Breaking the cycle: New target for treatment of ovarian cancer

August 16, 2010

A protein that plays a key role in regulating the onset of cell division has been identified as a potential target for the treatment of ovarian cancer. The research, published by Cell Press in the August issue of the journal Cancer Cell, provides evidence that combination therapies targeting different phases of the cell division cycle are highly desirable for optimal cancer treatment.

Mitosis is one phase of the cell cycle that divides a single cell into two new but genetically identical daughter cells. It is a complex and highly regulated sequence of events that occurs in a series of well-defined stages.

It is well established that uncontrolled mitosis is a defining characteristics of cancer cells. Although chemotherapeutic drugs that inhibit mitosis, such as the taxanes, have been used to successfully treat multiple types of cancer, some are resistant to this type of chemotherapy.

"A significant proportion of ovarian cancers fail to respond to taxanes, leading to the emergence of resistant disease," says senior study author Dr. Robert C. Bast, Jr. from the M.D. Anderson Cancer Center. "There is a pressing need for the discovery of synergistic therapies that may improve ovarian cancer response to taxane-based chemotherapy and overall prognosis."

Dr. Bast, co-author Dr. Ahmed Ashour Ahmed, and their colleagues were interested in identifying new therapeutic targets that enhance the ability of taxanes to inhibit mitosis while at the same time provide mitosis-independent mechanisms of cancer cell death.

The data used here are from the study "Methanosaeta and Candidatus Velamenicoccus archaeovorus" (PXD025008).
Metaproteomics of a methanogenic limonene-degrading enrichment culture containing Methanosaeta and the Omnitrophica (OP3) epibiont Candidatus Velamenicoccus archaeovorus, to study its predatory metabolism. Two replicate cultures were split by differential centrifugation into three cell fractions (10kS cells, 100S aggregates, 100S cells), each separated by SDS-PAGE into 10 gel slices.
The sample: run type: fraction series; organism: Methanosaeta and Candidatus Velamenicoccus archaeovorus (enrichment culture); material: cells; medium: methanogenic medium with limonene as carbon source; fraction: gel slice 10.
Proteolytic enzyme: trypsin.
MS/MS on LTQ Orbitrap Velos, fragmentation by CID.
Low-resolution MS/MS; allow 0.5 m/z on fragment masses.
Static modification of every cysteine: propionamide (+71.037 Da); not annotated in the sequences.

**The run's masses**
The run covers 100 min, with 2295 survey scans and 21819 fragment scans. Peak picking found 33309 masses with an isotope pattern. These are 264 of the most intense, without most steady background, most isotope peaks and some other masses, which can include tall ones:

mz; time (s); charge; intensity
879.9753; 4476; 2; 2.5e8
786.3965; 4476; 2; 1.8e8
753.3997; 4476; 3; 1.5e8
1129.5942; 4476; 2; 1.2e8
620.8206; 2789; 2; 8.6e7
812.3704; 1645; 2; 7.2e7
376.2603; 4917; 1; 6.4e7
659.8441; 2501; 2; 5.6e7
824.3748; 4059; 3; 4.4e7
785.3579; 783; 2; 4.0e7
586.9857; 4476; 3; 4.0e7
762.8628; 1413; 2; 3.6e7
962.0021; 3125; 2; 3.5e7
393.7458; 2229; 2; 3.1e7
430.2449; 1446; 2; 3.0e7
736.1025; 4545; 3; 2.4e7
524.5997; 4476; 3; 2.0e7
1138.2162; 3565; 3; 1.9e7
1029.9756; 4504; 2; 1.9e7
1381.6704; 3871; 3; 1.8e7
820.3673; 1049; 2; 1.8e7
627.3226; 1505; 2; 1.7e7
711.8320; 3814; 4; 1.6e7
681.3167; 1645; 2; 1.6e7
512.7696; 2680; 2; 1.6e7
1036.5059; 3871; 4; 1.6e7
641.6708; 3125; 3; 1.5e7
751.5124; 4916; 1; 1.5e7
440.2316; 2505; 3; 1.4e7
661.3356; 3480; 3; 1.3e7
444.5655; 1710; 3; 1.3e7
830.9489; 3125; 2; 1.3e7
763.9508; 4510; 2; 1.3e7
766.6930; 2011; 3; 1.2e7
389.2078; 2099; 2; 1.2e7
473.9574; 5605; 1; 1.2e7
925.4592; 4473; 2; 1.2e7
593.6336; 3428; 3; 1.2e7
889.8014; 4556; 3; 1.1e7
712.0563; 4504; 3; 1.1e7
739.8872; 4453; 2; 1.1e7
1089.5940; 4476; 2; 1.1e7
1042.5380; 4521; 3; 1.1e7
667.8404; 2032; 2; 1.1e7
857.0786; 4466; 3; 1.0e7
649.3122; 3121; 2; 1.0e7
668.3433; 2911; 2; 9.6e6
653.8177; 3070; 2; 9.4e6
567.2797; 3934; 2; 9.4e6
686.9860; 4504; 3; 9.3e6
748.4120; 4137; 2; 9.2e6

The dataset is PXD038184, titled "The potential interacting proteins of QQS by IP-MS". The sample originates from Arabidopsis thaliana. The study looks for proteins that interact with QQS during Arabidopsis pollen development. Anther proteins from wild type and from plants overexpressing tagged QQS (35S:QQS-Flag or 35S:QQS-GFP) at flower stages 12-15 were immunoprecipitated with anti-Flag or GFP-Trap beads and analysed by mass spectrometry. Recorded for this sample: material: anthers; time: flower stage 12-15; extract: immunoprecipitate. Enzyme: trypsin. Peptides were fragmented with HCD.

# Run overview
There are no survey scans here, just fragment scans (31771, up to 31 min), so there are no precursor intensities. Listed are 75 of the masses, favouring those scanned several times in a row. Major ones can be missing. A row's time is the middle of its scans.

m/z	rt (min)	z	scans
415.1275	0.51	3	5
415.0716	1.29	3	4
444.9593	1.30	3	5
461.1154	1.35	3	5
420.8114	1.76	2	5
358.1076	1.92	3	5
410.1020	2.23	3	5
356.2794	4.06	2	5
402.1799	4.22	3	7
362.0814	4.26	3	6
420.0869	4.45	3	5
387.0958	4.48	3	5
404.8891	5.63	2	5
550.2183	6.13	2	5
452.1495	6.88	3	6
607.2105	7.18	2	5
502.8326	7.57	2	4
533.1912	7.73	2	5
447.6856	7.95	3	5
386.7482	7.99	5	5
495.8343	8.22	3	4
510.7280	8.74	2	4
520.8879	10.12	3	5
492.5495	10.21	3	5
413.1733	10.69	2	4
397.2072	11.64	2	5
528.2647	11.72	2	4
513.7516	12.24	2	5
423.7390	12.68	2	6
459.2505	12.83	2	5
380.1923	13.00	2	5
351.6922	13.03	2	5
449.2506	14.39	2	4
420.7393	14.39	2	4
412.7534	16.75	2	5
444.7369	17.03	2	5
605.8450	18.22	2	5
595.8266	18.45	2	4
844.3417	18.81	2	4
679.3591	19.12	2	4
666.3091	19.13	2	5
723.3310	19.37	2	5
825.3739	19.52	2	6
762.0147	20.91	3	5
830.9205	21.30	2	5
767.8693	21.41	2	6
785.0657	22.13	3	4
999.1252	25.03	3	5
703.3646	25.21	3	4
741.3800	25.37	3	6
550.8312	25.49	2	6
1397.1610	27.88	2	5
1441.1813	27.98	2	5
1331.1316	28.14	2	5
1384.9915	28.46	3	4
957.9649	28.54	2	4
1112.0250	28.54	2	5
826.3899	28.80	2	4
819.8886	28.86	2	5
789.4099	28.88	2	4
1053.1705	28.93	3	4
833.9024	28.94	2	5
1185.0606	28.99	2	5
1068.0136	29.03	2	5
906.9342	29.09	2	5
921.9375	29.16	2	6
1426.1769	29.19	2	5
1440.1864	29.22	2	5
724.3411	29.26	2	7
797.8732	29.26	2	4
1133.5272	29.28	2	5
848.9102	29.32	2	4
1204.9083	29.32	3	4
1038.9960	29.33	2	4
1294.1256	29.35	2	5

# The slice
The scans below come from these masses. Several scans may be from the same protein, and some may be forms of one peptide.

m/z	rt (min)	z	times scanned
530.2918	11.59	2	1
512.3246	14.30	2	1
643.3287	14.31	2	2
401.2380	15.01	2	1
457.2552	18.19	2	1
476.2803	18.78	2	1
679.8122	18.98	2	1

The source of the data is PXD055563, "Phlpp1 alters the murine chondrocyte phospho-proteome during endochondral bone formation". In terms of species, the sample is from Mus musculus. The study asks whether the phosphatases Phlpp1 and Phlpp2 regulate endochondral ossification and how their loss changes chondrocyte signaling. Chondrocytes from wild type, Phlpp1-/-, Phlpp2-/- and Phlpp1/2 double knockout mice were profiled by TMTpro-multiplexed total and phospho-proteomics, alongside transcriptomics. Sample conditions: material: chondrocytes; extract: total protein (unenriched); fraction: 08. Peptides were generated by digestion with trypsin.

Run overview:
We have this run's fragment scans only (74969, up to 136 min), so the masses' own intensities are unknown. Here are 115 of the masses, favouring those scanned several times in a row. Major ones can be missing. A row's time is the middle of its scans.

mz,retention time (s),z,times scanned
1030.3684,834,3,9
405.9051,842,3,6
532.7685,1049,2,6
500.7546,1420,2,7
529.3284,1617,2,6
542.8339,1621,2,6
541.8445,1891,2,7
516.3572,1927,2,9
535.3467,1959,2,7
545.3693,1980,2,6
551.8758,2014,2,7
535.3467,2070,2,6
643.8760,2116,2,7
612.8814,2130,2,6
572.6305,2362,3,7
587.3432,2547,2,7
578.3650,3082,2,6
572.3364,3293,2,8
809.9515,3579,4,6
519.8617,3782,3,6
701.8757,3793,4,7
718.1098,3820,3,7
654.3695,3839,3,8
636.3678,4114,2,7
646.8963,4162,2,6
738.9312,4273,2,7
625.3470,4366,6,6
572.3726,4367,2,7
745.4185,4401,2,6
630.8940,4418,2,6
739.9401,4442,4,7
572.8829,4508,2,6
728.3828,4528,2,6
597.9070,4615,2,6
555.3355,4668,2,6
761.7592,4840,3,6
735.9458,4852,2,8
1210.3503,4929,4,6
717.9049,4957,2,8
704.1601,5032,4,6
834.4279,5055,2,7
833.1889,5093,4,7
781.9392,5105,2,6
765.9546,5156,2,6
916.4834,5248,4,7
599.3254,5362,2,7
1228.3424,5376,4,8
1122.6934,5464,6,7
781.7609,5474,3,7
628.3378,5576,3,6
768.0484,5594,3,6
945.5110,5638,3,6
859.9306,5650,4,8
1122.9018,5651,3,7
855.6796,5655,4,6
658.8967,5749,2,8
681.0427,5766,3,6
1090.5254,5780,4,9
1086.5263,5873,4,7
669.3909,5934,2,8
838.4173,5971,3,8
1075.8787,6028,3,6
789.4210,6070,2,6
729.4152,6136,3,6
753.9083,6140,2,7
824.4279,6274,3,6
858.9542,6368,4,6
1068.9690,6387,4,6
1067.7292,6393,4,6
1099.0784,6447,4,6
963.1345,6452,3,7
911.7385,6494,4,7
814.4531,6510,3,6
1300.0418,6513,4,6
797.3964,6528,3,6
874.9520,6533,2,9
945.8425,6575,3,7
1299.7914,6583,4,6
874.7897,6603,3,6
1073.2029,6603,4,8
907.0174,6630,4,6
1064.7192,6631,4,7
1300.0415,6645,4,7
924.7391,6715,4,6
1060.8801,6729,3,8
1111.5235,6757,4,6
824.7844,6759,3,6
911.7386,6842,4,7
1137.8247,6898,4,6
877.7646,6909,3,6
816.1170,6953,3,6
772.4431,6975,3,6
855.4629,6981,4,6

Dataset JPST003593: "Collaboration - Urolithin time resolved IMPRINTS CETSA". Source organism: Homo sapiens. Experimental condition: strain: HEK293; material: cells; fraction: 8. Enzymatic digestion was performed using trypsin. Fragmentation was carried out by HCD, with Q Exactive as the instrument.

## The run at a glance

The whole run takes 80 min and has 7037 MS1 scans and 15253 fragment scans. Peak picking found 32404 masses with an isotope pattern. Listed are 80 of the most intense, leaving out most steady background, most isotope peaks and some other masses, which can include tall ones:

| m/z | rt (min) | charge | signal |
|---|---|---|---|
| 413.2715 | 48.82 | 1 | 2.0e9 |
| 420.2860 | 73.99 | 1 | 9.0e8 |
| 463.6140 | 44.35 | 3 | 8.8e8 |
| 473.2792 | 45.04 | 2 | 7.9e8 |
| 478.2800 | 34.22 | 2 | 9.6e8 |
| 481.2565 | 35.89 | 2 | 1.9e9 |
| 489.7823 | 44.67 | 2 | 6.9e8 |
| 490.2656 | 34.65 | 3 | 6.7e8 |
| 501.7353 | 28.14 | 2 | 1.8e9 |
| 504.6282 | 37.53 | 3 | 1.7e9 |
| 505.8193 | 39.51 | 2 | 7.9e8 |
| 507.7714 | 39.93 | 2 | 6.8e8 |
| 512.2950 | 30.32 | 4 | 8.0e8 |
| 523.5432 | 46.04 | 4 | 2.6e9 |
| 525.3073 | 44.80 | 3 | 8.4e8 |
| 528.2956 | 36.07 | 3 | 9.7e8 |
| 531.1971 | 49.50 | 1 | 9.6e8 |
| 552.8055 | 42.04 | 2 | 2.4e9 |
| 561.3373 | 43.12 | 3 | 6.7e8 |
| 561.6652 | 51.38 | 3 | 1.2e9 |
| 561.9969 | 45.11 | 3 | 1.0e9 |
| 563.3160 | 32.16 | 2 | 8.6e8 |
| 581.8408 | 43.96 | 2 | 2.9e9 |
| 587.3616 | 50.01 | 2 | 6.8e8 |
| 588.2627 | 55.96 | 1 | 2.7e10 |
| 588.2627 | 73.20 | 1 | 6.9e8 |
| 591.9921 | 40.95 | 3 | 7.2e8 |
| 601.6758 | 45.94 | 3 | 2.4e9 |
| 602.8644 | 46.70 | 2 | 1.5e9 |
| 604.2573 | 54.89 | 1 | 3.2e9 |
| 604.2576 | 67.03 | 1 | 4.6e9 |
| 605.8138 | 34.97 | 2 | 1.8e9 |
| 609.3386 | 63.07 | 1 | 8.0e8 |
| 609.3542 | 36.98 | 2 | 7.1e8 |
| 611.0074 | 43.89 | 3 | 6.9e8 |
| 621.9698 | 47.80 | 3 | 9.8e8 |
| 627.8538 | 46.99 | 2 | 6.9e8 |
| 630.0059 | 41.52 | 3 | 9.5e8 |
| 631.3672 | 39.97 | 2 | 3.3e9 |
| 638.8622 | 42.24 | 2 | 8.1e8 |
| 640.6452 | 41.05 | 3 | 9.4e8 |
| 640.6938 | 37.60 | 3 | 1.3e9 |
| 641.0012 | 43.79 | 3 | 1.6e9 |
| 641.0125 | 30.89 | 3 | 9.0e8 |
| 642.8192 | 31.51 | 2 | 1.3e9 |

"We discovered that a high level of Salt Inducible Kinase 2 (SIK2) gene was associated with lower chances of survival in ovarian cancer patients. Analysis of ovarian cancer cells revealed that SIK2 played an important role in the progression through the early phases of the cell cycle leading to mitosis and, in addition, controlled the initiation of mitosis. Lowering the level of SIK2 in cancer cells using genetic manipulation reduced the rate of cancer cell growth and acted in synergy with the established mitosis inhibitor, paclitaxel," explains Dr. Ahmed.

"Taken together, our results reveal a previously unrecognized role of SIK2 in regulating cell cycle progression and identify SIK2 as an attractive target for treatment of ovarian cancer," concludes Dr. Bast.
-end-
The researchers include Ahmed Ashour Ahmed, M.D. Anderson Cancer Center, University of Texas, Houston, TX, University of Cambridge, Cambridge, UK; Zhen Lu, M.D. Anderson Cancer Center, University of Texas, Houston, TX; Nicholas B. Jennings, M.D. Anderson Cancer Center, University of Texas, Houston, TX; Dariush Etemadmoghadam, Peter MacCallum Cancer Centre, East Melbourne, Victoria, Australia; Luisa Capalbo, University of Cambridge, Cambridge, UK; Rodrigo O. Jacamo, M.D. Anderson Cancer Center, University of Texas, Houston, TX; Nuno Barbosa-Morais, University of Cambridge, Cancer Research UK Cambridge Research Institute, Cambridge, UK; Xiao-Feng Le, M.D. Anderson Cancer Center, University of Texas, Houston, TX; Australian Ovarian Cancer Study Group, Pablo Vivas-Mejia, M.D. Anderson Cancer Center, University of Texas, Houston, TX; Gabriel Lopez-Berestein, M.D. Anderson Cancer Center, University of Texas, Houston, TX; Geoffrey Grandjean, M.D. Anderson Cancer Center, University of Texas, Houston, TX; Geoffrey Bartholomeusz, M.D. Anderson Cancer Center, University of Texas, Houston, TX; Warren Liao, M.D. Anderson Cancer Center, University of Texas, Houston, TX; Michael Andreeff, M.D. Anderson Cancer Center, University of Texas, Houston, TX; David Bowtell, Peter MacCallum Cancer Centre, East Melbourne, Victoria, Australia; David M. Glover, University of Cambridge, Cambridge, UK; Anil K. Sood, M.D. Anderson Cancer Center, University of Texas, Houston, TX; and Robert C. Bast, Jr., M.D. Anderson Cancer Center, University of Texas, Houston, TX.

Cell Press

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